Bright spots, hiccups and trends within the 2021 commercial real estate market - by Webster Collins

January 29, 2021 - Spotlights
Webster Collins
CBRE

At CBRE’s annual kick off “town hall” meeting to discuss Boston’s commercial real estate market as the new year began, we were on Zoom instead of the Intercontinental Hotel ballroom, and the focus was primarily internal and Covid-19. The leader was Spencer Levy, chairman of Americas Research at CBRE. His overall prediction for 2021 is that pricing will return for “best in class assets” to 2019 levels. Best in class assets by far are life science buildings and industrial markets which finished 2020 on a high note. 

This article summarizes the CBRE town hall meeting as well as the expected turnaround times as published by such sources as PwC’s Q4 2020 Real Estate Investor Survey.

Basic Economies

The basic economy is sound. Goldman Sachs is projecting a 6% GDP growth rate for 2021. The key quote from the meeting is:

“The amount of pent-up demand in the consumer is much greater than you realize for two reasons:

1) Just math – savings rates in the US are at levels we haven’t seen in decades. The consumer has money to spend.

2) Psychological means – the consumer wants to spend.”

At the same time, there have been big hits in the market. The weak areas which will lag behind market recovery are multi-tenanted office buildings, retail and hotels. Office buildings need to be re-tenanted; retail and hotels lag the market because many are going out of business. Mention was made that in retail some tenants went out of business even before they could pay their first month’s rent. 

Full-service restaurant rents have fallen by 50% and are likely “never to return to pre-Covid levels.” Outdoor shopping will remain dominant over enclosed malls. Office rent softened approximately 5%-10% in suburban markets and in secondary markets 20%-30%. There were a lot of bankruptcies in 2020 with more to come.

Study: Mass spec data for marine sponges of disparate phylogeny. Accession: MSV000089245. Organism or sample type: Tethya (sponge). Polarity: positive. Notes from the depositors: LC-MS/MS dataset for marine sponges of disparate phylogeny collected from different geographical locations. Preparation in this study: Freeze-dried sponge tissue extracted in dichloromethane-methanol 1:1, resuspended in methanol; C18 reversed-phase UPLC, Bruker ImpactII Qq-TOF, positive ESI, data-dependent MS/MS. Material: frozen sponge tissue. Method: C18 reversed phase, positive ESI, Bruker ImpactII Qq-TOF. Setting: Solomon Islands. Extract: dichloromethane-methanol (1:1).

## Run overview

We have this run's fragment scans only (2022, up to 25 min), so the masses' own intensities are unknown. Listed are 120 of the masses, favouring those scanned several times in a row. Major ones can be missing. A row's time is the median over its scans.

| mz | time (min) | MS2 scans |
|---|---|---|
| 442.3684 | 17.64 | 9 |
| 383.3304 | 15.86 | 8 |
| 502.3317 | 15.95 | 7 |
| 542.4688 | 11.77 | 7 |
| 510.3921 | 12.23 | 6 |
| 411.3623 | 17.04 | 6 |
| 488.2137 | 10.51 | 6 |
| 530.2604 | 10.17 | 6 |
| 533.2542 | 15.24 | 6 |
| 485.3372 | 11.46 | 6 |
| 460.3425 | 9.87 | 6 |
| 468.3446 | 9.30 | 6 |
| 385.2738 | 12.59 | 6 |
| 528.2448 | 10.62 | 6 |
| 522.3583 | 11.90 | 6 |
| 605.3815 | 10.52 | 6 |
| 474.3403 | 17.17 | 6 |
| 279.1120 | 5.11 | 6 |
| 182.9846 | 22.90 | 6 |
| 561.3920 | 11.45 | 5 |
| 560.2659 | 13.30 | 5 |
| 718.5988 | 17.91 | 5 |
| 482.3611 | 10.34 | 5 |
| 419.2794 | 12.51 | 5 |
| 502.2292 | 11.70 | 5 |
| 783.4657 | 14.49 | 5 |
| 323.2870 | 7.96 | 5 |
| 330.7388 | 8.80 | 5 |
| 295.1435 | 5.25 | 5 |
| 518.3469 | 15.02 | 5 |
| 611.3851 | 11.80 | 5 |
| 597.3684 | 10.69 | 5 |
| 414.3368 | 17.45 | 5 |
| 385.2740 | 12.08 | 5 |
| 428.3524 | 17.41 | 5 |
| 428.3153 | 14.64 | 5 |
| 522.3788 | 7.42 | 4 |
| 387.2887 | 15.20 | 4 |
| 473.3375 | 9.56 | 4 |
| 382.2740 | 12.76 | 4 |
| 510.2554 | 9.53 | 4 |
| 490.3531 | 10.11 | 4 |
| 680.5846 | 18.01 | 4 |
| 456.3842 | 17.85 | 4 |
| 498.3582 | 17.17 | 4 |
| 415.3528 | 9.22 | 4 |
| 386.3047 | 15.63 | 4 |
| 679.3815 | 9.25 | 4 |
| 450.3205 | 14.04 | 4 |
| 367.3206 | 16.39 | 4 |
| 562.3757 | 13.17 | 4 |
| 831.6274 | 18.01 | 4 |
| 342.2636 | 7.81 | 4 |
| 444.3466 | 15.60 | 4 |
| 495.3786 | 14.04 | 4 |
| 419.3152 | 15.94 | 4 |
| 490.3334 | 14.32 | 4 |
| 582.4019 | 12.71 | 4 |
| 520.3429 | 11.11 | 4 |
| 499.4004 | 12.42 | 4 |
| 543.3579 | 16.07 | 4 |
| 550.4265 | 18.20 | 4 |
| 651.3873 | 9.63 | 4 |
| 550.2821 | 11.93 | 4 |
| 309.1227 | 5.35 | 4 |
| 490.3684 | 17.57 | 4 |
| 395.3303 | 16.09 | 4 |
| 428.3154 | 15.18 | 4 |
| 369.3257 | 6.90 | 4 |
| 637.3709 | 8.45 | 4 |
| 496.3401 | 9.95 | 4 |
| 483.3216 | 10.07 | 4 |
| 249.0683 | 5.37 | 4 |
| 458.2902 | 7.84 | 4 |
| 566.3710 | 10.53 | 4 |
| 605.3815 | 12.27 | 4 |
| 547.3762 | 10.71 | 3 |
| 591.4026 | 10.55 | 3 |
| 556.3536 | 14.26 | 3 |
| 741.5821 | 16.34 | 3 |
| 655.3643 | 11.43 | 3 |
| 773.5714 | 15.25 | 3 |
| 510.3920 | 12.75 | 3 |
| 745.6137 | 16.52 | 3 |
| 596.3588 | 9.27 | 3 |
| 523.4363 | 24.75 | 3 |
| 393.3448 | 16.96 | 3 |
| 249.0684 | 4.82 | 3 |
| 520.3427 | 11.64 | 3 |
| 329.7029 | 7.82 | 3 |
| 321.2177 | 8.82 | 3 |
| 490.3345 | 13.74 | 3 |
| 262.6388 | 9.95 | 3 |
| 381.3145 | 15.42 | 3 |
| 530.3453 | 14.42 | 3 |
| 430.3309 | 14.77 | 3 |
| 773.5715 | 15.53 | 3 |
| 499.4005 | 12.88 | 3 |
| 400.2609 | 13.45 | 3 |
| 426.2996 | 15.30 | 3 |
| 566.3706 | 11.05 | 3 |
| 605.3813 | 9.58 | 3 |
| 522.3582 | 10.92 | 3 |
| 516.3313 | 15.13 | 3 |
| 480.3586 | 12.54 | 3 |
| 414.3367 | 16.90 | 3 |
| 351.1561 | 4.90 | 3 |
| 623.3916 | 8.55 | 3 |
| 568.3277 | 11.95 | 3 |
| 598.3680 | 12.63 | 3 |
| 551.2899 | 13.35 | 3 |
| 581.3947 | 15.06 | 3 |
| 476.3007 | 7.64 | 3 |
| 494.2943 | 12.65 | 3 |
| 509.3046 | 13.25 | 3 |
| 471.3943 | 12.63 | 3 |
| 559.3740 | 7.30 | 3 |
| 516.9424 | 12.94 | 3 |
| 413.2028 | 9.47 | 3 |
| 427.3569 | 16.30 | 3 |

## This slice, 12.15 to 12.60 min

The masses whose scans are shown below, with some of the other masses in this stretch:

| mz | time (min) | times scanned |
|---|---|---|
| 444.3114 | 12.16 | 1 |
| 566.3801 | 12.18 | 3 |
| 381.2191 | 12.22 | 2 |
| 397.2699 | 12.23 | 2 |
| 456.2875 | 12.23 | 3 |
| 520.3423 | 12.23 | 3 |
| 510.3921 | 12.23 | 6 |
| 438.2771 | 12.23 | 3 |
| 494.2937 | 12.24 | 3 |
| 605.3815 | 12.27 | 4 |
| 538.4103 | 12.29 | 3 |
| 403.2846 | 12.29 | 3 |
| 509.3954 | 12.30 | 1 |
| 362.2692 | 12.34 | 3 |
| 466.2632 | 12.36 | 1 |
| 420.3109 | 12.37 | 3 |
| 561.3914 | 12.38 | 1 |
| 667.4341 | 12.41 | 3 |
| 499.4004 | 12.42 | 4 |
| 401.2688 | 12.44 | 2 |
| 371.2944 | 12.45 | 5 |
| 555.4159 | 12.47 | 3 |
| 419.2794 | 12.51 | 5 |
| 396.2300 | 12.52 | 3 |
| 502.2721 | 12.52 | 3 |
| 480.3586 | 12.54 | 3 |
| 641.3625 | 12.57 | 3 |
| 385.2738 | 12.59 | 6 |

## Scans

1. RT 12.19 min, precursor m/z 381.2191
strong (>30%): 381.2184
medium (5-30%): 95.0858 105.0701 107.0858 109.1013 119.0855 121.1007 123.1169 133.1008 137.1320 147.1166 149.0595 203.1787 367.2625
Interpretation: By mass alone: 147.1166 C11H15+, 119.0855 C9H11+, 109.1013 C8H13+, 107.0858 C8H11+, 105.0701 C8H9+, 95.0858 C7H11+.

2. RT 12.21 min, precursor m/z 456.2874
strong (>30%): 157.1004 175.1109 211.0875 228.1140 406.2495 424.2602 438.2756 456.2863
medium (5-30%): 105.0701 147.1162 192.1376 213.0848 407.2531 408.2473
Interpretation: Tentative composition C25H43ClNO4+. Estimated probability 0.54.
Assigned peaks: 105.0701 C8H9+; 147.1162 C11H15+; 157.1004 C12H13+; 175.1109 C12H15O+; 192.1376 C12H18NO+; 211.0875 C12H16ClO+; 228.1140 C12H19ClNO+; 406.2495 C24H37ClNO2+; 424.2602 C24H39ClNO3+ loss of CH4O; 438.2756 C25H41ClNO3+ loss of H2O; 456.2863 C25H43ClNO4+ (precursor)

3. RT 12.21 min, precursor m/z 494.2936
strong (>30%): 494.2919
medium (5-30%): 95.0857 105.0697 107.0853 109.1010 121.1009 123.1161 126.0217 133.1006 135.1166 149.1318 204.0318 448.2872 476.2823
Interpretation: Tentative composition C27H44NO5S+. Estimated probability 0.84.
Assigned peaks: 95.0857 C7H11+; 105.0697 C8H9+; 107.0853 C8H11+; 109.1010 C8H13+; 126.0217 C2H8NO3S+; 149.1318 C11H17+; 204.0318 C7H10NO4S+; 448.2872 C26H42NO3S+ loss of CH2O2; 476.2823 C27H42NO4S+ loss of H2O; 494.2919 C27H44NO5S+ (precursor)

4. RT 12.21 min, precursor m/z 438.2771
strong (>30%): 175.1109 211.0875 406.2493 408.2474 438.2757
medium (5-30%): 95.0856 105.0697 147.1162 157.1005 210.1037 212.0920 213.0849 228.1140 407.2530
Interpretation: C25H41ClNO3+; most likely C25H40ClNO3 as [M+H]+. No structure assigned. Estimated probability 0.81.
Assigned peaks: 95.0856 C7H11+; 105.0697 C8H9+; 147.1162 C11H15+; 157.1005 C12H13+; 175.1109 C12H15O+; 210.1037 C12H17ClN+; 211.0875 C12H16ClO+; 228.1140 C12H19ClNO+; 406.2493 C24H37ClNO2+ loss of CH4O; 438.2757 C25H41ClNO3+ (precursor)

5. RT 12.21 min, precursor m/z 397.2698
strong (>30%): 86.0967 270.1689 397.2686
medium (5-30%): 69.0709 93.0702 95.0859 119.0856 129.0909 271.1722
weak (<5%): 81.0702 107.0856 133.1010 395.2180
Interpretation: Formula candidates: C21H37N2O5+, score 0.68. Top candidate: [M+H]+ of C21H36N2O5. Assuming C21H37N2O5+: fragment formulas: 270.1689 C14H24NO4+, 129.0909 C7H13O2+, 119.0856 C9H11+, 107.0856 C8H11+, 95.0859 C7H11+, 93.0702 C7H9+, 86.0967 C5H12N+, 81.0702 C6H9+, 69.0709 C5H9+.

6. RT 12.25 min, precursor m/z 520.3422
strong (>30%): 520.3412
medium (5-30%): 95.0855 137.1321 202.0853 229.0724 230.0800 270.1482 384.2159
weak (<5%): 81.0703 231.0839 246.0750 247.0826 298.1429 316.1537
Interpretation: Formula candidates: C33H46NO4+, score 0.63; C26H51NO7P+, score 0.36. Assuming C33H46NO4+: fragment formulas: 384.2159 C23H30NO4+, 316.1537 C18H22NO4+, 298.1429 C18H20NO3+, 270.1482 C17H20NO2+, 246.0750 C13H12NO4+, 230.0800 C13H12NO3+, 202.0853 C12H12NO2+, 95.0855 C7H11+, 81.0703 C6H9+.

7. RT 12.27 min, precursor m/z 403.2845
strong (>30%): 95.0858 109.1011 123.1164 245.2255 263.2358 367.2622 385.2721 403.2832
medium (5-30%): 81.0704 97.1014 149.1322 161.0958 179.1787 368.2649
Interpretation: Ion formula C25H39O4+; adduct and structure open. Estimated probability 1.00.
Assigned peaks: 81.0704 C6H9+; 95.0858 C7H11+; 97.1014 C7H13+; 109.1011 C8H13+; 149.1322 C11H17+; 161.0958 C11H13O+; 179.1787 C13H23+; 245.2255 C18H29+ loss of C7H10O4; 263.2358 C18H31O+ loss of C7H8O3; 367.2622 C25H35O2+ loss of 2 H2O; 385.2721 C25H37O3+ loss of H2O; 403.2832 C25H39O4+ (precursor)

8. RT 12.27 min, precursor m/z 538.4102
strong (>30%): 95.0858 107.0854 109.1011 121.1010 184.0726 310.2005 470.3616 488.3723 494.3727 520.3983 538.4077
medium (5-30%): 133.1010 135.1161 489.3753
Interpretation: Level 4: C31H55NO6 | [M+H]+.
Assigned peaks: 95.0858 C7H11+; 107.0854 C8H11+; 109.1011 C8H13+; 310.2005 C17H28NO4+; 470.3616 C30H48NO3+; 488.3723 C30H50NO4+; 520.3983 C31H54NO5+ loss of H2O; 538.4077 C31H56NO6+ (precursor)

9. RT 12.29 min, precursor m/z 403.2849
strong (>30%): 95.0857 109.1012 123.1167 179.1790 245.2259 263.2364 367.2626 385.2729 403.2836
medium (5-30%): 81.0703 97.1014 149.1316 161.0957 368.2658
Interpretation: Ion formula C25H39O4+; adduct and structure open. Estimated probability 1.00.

According to PwC’s Real Estate Investor Survey’s real estate barometer, for Boston the projections are a mild recession for office in 2021 and 2022 with a recovery in 2023. For industrial, a flat market is projected in 2021 and expansion into 2022 and 2023. For the multi-family markets, PwC projects recession in 2021 and 2022 with recovery in 2023. PwC projects retail recession conditions holding through 2023.

New to the Market

Remote working is new to the market. In various office building studies pre-Covid, 90% of tenant spaces were occupied by users at any point in time. Projections are that for high-rise Boston towers, the market will remain strong at the same time, CBRE’s December 2020 office market survey showed an occupancy rate of only of 5.1%.

In the city of Boston’s 83 million s/f of office, 25%± is Class B or C space. Most of these buildings are typically old and approximately 50% of this space is occupied by small tenants. A number of buildings have leases to flex space providers -- companies who master lease space and then like WeWorks, sublease to industrial users. The financial strength of the master lease tenant will govern this market. I recently inspected an older office property with a rent roll in hand for each subtenant. Each tenant space was leased yet when inspected was totally empty and abandoned in place. The tenants had vacated and were likely in a work-from-home mode. 

The key issue is that remote working is expected to become a trend and will have its own separate impact on the older property market within Boston. Over the past 50 years the Boston office market has been through five cycles. At the end of each cycle, rents, while dipping in recession, have risen to higher levels than ever previously achieved. With remote working, what is apparent is that a two-tier office market may develop: a large-tenant market with corporate uses and a completely separate small-tenant market with a different rent level. CBRE’s Downtown class B/C market asking rents for Q4 2020 were $68.23 per s/f. I have recently seen small tenants’ lease renewals at $43.00 per s/f and in one instance, an accepted rent at $37.50 per s/f, 16% below what the landlord had hoped to achieve.

Conclusion

The consensus at the CBRE town hall meeting was that Boston will rebound faster than any other city in its competitive set. Change in real estate markets is continuous. Boston is what is known as a 24-hour city with the depth and capacity to carry through and in my opinion will remain one of the best places in which to invest in the United States.

Webster Collins, MAI, CRE, FRICS is an executive vice president within Valuation and Advisory Services Leadership Team of CBRE/New England, Boston. 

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